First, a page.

Seminar on March 31, 2011.

Date: Thursday, March 31, 2011.

Place: Mengminwei building, room 109, Nanjing University (main campus)

11:00 am - 11:50 am

Speaker: Liang Yu (Nanjing Univ)

Title: Characterizing nonstandard randomness notions via Martin-Lof randomness

Abstract: We introduces two methods to characterize nonstandard

randomness notions via Martin-Lof randomness. By applying these

methods, we investigate 0'-Schnorr randomness.


Liang Yu is a professor at the Institute of Mathematical Science

of Nanjing University. His research interests include computability

theory, algorithmic randomness theory and set theory.


2:00 pm - 2:50 pm

Speaker: Ke Yi (HKUST)

Title: Tracking Distributed Data


Consider a model where k players each receive a sequence of elements

over time, and they communicate with the goal of tracking some

function of all the elements received so far continuously. This

distributed tracking model naturally generalize both the multi-party

communication model and the data stream model, and abstracts many

tracking problems in distributed systems. Though extensively studied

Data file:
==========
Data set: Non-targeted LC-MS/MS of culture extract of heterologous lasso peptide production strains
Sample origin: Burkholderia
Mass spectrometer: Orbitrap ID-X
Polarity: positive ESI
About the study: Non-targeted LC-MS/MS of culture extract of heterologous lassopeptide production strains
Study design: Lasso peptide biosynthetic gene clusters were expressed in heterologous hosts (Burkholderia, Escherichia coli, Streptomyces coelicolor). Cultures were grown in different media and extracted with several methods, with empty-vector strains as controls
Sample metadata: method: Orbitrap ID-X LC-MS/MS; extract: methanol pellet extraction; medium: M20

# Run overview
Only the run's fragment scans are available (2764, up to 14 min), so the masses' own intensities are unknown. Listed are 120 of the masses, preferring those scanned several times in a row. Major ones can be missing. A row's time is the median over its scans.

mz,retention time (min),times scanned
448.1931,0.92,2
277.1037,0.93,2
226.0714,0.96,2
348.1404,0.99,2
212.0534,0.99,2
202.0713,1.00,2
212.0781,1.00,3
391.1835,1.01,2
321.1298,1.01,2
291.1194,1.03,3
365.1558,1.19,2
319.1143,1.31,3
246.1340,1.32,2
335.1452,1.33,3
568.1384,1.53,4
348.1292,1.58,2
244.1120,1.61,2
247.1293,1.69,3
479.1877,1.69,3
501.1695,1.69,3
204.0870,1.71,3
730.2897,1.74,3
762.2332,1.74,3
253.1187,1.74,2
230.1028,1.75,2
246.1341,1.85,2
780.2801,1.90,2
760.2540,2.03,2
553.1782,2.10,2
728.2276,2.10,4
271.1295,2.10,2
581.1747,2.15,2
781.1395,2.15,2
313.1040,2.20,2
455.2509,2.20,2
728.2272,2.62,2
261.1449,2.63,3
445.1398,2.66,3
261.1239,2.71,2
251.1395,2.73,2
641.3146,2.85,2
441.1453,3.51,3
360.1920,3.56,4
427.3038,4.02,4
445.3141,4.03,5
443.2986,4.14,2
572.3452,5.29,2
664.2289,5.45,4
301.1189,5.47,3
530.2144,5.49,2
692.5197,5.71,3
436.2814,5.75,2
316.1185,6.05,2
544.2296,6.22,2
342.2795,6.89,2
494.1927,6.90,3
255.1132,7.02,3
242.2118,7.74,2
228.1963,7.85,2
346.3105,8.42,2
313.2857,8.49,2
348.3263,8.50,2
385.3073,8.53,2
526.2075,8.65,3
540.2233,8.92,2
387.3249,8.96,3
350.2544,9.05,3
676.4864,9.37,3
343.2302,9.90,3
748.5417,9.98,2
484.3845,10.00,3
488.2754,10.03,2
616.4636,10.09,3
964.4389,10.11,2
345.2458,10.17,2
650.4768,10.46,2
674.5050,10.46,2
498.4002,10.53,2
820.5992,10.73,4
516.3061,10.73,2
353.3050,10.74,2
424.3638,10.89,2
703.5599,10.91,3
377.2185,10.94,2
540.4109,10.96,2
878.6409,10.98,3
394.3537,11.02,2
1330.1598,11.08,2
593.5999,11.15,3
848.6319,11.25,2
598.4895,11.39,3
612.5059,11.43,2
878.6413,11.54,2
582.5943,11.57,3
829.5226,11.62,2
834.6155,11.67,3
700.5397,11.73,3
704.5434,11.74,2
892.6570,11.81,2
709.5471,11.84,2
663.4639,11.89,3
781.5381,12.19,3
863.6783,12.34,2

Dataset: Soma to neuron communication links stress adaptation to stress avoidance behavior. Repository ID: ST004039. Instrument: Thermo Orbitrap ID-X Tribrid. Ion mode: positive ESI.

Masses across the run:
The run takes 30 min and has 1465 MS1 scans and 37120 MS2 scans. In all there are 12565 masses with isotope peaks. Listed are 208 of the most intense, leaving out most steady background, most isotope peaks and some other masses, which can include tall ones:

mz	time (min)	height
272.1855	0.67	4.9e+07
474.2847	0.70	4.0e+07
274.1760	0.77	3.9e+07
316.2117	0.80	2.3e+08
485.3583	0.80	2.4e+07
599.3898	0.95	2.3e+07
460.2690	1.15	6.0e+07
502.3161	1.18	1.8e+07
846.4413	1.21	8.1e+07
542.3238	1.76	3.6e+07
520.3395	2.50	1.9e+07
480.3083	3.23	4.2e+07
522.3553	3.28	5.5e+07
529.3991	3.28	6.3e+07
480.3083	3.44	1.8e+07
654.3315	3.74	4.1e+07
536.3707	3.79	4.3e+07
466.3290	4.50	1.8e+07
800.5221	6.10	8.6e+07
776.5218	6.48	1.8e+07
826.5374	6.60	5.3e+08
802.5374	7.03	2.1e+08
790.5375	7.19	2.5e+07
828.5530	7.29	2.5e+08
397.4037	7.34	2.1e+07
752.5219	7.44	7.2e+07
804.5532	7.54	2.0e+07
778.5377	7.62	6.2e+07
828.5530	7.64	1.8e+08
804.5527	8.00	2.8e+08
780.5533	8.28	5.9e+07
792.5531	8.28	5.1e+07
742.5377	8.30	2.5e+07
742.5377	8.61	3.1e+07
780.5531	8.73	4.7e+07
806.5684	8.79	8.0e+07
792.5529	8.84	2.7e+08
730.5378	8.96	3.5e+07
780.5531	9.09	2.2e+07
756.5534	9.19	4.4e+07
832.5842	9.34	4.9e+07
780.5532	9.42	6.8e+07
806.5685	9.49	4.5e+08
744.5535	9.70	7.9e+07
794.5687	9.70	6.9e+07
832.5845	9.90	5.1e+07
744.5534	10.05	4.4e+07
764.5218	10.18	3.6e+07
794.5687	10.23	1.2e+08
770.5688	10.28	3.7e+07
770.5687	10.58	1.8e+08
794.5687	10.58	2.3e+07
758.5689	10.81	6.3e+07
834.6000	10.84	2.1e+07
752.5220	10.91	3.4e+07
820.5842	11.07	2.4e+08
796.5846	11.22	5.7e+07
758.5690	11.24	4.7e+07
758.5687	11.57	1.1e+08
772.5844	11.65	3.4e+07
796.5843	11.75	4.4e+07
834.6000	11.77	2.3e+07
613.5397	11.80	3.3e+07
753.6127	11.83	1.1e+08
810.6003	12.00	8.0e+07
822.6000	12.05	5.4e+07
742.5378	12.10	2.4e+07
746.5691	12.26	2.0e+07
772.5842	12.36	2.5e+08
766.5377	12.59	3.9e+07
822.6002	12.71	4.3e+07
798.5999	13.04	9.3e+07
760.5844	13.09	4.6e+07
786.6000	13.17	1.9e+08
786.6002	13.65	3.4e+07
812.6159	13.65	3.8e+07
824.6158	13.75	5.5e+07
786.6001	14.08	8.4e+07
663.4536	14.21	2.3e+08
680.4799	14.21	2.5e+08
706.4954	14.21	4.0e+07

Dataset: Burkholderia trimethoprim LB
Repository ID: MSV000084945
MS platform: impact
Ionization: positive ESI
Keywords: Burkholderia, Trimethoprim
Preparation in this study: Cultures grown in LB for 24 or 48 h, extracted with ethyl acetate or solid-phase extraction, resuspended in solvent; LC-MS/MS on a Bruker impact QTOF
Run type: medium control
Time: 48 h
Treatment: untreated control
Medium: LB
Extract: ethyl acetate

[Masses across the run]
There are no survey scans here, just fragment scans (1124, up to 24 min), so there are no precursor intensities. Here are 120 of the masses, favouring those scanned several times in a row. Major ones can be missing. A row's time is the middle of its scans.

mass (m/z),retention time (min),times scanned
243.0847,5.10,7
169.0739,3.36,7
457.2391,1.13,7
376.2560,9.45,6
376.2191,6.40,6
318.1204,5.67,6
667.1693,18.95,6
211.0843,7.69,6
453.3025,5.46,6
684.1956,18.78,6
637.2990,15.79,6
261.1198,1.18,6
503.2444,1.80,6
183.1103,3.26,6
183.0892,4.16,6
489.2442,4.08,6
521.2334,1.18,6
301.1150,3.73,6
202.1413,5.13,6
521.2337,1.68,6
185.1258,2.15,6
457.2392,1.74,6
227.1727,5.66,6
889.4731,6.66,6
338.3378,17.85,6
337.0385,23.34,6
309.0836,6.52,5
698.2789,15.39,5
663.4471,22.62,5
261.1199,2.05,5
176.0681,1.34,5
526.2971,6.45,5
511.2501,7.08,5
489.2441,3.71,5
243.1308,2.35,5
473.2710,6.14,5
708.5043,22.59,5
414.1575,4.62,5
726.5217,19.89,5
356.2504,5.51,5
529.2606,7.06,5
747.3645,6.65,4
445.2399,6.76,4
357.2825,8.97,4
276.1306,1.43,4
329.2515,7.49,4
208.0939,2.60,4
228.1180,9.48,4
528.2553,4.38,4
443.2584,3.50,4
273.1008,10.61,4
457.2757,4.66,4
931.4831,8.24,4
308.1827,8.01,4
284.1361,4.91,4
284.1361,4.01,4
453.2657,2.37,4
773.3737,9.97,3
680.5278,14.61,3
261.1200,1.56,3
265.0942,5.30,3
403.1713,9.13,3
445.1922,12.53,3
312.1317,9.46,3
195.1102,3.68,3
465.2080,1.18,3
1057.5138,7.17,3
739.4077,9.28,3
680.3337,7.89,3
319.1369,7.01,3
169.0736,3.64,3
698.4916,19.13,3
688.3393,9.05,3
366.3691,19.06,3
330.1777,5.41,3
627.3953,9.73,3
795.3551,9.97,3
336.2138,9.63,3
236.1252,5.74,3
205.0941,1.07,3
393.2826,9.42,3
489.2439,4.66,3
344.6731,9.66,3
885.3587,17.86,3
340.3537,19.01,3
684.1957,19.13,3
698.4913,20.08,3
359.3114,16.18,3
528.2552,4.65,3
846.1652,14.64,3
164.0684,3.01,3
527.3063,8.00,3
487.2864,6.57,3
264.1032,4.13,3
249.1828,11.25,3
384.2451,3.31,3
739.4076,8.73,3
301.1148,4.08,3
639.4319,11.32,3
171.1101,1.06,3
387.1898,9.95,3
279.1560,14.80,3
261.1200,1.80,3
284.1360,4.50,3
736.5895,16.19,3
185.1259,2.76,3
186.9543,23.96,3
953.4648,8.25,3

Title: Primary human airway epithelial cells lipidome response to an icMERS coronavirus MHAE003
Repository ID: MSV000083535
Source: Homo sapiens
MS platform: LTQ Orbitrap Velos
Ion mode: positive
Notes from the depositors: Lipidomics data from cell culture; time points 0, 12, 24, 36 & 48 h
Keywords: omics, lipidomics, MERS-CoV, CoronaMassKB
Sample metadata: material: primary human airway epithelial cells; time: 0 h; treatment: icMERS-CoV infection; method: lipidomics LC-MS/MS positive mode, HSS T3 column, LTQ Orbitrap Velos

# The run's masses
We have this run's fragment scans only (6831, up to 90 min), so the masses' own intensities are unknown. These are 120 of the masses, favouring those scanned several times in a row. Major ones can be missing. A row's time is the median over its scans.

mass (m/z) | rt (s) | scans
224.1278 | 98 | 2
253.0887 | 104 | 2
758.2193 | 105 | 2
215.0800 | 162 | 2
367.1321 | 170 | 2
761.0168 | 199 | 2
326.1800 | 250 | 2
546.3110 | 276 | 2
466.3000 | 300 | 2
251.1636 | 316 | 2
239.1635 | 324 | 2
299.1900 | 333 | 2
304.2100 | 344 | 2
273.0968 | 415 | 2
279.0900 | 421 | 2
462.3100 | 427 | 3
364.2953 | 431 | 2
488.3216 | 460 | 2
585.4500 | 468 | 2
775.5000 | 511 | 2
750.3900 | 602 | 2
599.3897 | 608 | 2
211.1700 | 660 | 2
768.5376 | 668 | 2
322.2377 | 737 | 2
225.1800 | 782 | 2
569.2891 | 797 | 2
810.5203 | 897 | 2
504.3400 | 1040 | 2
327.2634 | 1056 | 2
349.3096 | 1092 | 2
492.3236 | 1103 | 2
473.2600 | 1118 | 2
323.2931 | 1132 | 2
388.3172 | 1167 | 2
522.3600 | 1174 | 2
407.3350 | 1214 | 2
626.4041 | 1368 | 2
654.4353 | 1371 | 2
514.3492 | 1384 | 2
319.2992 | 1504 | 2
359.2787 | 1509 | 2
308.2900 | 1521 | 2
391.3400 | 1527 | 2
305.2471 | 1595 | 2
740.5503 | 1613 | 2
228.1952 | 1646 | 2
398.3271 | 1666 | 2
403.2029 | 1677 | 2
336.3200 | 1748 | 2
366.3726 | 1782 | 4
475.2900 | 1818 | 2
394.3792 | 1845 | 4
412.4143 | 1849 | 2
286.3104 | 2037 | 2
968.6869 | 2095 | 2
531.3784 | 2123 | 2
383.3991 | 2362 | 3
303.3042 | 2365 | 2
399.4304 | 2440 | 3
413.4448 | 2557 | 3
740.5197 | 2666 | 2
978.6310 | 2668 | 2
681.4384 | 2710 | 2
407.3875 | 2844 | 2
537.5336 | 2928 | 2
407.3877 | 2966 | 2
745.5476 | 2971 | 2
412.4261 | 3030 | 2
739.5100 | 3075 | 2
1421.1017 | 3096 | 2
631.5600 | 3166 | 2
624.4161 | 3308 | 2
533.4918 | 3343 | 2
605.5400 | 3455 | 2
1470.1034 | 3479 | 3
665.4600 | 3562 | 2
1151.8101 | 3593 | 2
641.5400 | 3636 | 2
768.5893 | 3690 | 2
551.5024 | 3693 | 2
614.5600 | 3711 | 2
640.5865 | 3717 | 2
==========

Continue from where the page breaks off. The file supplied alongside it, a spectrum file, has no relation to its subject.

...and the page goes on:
in the database and networking communities, this model has attracted

theoreticians only since recently. This talk will first present an

overview of results in this area, and then dive into a few selected

problems: tracking sum, frequent items, and random sampling.


Ke Yi received his B.E. from Tsinghua University and Ph.D. from Duke

University, in 2001 and 2006 respectively, both in computer science.

After spending one year at AT&T Labs as a researcher, he has been an

Assistant Professor in the Department of Computer Science and

Engineering at Hong Kong University of Science and Technology since

2007. His research interests include algorithms, data structures, and


3:00 pm - 4:00 pm

Speaker: Kord Eickmeyer (Humboldt University of Berlin)

Title: Randomisation and Derandomisation in Descriptive Complexity Theory


We study randomised complexity classes, in particular randomised AC^0

under various uniformity conditions, using tools from descriptive

complexity theory. To this end, we introduce randomised logics and study

their expressive power.

Using tools from finite model theory, we were able to show that

randomised first-order logic provably gains expressive power, even on

structures with an addition relation. In complexity theory terms, this

implies that under a certain strict uniformity condition, BPAC^0 cannot

be derandomised.

Furthermore, we show that on certain restricted classes of structures,

randomised first-order logic can in fact be derandomised. The proof is

of interest as it deviates from the standard schema of constructing a

pseudorandom generator from hard functions.


Kord Eickmeyer studied mathematics and computer science in Luebeck,

Freiburg and Cambridge (UK). After completing his Diplom (M.Sc.-equiv)

in mathematics we went to Japan for eighteen months, nine of which he

spent as an intern in Hirokazu Anai's computer algebra group at Fujitsu

Research. Since 2007 he has been a PhD-student at Humboldt-University

Berlin, supervised by Martin Grohe.